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Kristen Wiig, so weird on 'SNL,' goes (somewhat) normal for 'Bridesmaids'

Producer Judd Apatow says he had to convince her to take more of the jokes for herself. She co-wrote with Annie Mumolo.

May 08, 2011|By Rebecca Keegan, Los Angeles Times

Her first notable film role came in 2006 as a slutty mom in a little-seen film Feig directed called "Unaccompanied Minors," but it was a small scene in "Knocked Up" in 2007 that won Wiig fans outside the "SNL" audience. As a passive-aggressive E! channel staffer, Wiig told Katherine Heigl's character, "We don't want you to lose weight, we just want you to be healthy, by eating less."

"It was a part that didn't really exist," Apatow said. "I just knew I wanted two people to play folks at E!. I had never seen anybody stronger with nothing. She created this amazing character and tore down the house." Apatow asked Wiig if she had any projects in the works, and she and Mumolo began working on the script that would become "Bridesmaids."

Wiig would go on to provide some of the most memorable laughs in the films "MacGruber," "Adventureland" and "Paul," and play a rare straight-woman role in the roller derby movie "Whip It." Between films and "SNL" seasons, she and Mumolo spent years honing their script.

Over time their friendship weathered the kind of potentially chasm-creating lifestyle changes the characters in "Bridesmaids" face — Wiig moved to New York and focused on her career, Mumolo stayed in L.A., got married and had two babies.

"We wanted to tell a friendship story and it really resonated with us," Mumolo said. "Our relationship survived a lot. Things that could easily tear two people apart. This process could really cause trouble between two people. You have to make big decisions together. Big ones. You have to consider the other person."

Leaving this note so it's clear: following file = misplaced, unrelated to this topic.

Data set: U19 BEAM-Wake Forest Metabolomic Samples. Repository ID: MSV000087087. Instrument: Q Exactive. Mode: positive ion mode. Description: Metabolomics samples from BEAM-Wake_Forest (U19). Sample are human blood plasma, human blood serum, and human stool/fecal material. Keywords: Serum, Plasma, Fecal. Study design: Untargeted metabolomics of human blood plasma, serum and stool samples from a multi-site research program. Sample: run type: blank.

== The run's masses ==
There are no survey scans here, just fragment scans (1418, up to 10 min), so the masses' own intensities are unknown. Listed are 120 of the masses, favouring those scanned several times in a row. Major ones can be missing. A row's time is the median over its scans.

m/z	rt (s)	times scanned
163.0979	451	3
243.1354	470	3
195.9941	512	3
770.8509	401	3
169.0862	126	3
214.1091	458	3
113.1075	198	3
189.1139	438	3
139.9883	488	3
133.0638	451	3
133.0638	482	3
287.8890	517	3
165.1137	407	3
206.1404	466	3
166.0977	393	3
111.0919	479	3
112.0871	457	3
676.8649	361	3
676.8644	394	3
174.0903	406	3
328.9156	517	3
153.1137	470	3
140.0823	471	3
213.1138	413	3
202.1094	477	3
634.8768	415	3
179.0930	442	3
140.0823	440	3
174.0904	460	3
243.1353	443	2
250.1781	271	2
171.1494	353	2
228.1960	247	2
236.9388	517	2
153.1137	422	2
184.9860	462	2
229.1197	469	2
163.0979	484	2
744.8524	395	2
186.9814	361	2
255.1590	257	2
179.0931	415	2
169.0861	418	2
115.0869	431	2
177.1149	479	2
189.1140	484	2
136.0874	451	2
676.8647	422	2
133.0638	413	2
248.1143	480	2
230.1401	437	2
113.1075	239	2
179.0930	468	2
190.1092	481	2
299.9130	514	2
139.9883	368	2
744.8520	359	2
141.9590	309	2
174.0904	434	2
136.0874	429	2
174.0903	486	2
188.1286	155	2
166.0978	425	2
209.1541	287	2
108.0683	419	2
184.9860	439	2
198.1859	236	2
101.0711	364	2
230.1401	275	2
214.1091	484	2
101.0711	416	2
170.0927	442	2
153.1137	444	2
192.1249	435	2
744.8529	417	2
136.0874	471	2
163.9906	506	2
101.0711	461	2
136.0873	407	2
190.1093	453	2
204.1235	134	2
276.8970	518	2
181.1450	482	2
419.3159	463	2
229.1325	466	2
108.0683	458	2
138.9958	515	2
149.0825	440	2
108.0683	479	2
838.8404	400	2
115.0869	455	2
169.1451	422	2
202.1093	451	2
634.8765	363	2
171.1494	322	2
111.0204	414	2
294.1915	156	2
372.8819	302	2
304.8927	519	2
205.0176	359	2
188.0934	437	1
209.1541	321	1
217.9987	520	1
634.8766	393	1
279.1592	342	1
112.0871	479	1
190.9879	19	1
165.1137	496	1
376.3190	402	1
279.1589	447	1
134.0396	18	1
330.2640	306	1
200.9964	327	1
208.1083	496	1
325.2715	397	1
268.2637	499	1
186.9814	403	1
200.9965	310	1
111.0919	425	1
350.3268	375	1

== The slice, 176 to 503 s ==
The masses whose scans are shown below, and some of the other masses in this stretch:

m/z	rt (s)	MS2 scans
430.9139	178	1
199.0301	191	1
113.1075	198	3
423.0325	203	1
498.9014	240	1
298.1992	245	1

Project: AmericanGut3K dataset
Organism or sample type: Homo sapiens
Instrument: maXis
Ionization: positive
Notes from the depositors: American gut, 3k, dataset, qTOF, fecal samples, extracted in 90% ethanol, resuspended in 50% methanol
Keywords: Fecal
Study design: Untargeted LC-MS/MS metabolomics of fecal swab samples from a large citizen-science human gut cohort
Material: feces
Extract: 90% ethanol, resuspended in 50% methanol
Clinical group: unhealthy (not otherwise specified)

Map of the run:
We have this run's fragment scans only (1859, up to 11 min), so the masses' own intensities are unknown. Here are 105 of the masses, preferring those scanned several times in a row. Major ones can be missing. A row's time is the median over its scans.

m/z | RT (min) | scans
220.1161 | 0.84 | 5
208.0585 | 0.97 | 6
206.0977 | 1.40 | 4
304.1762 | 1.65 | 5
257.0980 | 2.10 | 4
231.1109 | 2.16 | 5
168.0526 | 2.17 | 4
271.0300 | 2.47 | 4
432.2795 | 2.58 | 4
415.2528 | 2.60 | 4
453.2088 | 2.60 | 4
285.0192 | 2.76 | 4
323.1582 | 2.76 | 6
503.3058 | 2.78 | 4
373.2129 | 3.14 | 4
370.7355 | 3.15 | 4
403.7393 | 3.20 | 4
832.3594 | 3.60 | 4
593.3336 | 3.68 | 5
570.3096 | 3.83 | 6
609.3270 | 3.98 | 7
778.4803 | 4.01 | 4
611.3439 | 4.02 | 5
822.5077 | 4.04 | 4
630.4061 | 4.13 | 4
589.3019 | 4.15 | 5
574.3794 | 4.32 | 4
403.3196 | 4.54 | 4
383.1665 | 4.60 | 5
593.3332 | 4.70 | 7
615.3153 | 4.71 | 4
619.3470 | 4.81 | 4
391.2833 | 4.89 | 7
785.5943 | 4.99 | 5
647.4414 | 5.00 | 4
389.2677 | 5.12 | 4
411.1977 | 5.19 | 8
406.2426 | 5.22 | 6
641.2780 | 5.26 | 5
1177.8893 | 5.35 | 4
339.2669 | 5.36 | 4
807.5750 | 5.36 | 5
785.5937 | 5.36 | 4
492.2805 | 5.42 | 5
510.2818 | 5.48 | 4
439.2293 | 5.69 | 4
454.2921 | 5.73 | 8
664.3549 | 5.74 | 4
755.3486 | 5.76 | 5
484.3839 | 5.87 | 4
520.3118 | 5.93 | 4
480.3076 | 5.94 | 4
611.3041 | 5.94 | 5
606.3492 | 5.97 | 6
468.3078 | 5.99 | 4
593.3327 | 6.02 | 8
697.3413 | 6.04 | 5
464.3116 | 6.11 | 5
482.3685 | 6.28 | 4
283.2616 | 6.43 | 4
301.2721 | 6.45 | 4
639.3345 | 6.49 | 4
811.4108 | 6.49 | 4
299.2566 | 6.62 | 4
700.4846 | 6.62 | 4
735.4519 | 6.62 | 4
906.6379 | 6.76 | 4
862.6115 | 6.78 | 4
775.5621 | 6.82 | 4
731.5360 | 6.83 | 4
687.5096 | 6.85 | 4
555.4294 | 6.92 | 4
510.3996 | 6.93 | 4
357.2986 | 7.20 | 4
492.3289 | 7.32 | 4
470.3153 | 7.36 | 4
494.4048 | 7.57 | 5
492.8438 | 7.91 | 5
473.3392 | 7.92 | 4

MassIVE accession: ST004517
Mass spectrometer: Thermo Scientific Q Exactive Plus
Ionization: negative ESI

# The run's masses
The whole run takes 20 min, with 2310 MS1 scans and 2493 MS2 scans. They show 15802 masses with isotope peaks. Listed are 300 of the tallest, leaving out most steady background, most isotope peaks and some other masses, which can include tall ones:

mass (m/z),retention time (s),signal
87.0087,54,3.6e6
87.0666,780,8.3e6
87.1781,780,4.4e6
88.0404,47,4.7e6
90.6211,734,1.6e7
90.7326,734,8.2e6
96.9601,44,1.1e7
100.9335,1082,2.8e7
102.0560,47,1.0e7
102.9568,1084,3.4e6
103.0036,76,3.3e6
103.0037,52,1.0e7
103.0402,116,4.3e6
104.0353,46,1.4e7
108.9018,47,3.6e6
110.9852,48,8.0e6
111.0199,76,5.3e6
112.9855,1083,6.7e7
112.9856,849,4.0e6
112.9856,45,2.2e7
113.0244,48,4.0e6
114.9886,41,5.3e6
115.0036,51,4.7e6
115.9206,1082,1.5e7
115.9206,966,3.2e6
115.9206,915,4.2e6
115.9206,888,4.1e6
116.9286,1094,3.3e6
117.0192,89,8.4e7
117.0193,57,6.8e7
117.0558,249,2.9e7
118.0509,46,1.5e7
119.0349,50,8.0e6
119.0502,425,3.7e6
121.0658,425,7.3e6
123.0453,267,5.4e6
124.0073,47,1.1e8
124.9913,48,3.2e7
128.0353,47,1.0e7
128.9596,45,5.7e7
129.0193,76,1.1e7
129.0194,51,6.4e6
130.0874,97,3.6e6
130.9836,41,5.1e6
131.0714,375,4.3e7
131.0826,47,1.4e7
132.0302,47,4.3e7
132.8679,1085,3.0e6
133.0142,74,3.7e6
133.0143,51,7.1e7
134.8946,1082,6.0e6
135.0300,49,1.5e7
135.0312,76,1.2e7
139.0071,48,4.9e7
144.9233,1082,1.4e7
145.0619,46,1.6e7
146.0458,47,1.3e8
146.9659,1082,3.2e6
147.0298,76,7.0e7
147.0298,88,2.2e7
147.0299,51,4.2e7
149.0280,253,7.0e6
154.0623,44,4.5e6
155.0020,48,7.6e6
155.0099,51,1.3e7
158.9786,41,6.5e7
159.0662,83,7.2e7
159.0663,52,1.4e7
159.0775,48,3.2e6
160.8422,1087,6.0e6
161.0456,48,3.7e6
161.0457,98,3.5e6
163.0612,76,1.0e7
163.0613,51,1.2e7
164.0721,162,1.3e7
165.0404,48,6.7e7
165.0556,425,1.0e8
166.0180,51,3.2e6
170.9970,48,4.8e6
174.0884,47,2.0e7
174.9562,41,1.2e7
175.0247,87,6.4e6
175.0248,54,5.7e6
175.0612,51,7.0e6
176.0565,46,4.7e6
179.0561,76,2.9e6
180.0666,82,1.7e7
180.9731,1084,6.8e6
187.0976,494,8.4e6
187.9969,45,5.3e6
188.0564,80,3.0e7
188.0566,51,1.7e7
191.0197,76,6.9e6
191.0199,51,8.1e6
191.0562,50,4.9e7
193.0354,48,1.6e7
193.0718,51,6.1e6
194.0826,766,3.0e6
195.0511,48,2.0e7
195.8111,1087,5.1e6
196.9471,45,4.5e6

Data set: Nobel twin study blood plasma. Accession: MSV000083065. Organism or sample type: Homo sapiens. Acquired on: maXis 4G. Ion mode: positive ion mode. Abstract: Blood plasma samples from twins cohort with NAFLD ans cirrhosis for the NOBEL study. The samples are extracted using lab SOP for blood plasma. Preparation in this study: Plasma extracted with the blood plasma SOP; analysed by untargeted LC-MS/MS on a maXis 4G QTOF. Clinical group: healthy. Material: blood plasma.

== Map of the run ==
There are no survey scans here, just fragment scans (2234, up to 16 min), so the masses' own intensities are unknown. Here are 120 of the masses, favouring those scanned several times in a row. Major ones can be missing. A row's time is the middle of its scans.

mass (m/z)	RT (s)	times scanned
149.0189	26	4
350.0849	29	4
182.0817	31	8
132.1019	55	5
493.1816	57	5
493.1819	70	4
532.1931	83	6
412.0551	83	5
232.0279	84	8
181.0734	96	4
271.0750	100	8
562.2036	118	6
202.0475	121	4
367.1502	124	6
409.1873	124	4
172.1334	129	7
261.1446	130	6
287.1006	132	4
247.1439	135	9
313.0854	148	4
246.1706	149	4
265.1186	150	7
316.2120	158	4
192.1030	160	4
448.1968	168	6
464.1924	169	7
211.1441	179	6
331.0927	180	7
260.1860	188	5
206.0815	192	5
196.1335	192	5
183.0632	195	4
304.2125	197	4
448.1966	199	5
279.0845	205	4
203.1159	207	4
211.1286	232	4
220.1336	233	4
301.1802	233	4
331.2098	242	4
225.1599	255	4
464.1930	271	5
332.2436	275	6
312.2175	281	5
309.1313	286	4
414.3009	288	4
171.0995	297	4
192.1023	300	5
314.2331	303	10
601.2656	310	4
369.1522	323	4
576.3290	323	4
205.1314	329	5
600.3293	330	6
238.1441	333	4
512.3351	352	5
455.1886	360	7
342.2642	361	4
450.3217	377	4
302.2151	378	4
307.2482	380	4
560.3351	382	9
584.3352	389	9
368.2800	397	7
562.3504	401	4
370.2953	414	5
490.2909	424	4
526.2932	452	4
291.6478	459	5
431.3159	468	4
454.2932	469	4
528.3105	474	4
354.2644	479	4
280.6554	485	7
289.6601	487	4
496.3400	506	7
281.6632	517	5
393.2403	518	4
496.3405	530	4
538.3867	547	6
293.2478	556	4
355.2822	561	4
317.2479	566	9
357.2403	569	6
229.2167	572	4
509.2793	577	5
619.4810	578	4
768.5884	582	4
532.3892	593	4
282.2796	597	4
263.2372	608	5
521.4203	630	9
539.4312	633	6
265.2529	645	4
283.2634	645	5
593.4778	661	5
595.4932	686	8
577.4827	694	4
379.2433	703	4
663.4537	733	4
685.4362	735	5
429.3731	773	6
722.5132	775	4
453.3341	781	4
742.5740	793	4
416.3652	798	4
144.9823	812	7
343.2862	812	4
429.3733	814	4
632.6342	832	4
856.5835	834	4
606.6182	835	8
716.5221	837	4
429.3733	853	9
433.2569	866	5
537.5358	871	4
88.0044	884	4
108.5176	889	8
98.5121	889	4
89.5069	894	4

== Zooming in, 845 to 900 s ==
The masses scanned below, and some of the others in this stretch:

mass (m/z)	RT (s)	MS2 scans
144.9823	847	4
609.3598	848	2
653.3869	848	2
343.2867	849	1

By the time they turned in their first draft, Wiig and Mumolo had carefully shaped Annie's emotional arc but neglected their leading lady's key asset, according to Apatow. "There were stages where I felt Kristen was writing herself as a straight person too much," Apatow said. "She was very comfortable giving others the joke. I had to convince her to give herself the joke."

Apatow and Feig added some of the movie's trailer-friendly set pieces — a food poisoning breakout in a bridal shop and Annie's pill-and-booze-addled meltdown on a plane.

When "Bridesmaids" began production in 2010, Feig and Apatow encouraged their cast — which includes many Groundlings veterans — to improvise. In an engagement party scene, Wiig's and Byrne's characters vie for status as the bride's primary friend with increasingly antagonistic toasts. "We kept saying, 'Do another toast, do another toast,' all night long," Apatow said. "Many of the great moments came from taking the handcuffs off of the women and seeing what else they could do."

Apatow, whose oeuvre has largely been devoted to the extended phase of twenty- and thirtysomething male adolescence, said he sees little difference between "Bridesmaids" and his other films, besides all the skirts.

"We said, 'We're gonna make a great, funny movie that stars primarily women,'" Apatow said. "If it works, men will come too."

Like her character in the film, Wiig is not married. But she has known her boyfriend, actor and producer Brian Petsos, since high school. "I relate to that ridiculous social pressure women have … that person we're supposed to be in our 30s — married, kids, house, dog," she said. "If we did have a message with the movie, we didn't want people to think that you have to be married, because you don't."

Her next film role is as a mom in "Friends With Kids," a movie written and directed by Hamm's girlfriend, "Kissing Jessica Stein" co-writer and star Jennifer Westfeldt. Eventually, Wiig said, she'd like to transition to more dramatic roles and try directing, citing "Wendy and Lucy," a contemplative drama starring Michelle Williams and directed by Kelly Reichardt, as an inspiration.

"A lot of comedians are big and broad and they hide their actual personalities," Apatow said. "Kristen's willing to expose her guts."

In the meantime, Wiig is content to inhabit the ridiculous for 90 minutes every Saturday night.

"Once you have the costume and the wig, it's easier to commit than not to," she said. "Two minutes later you're someone else, which is the best acting job you can have."

rebecca.keegan@latimes.com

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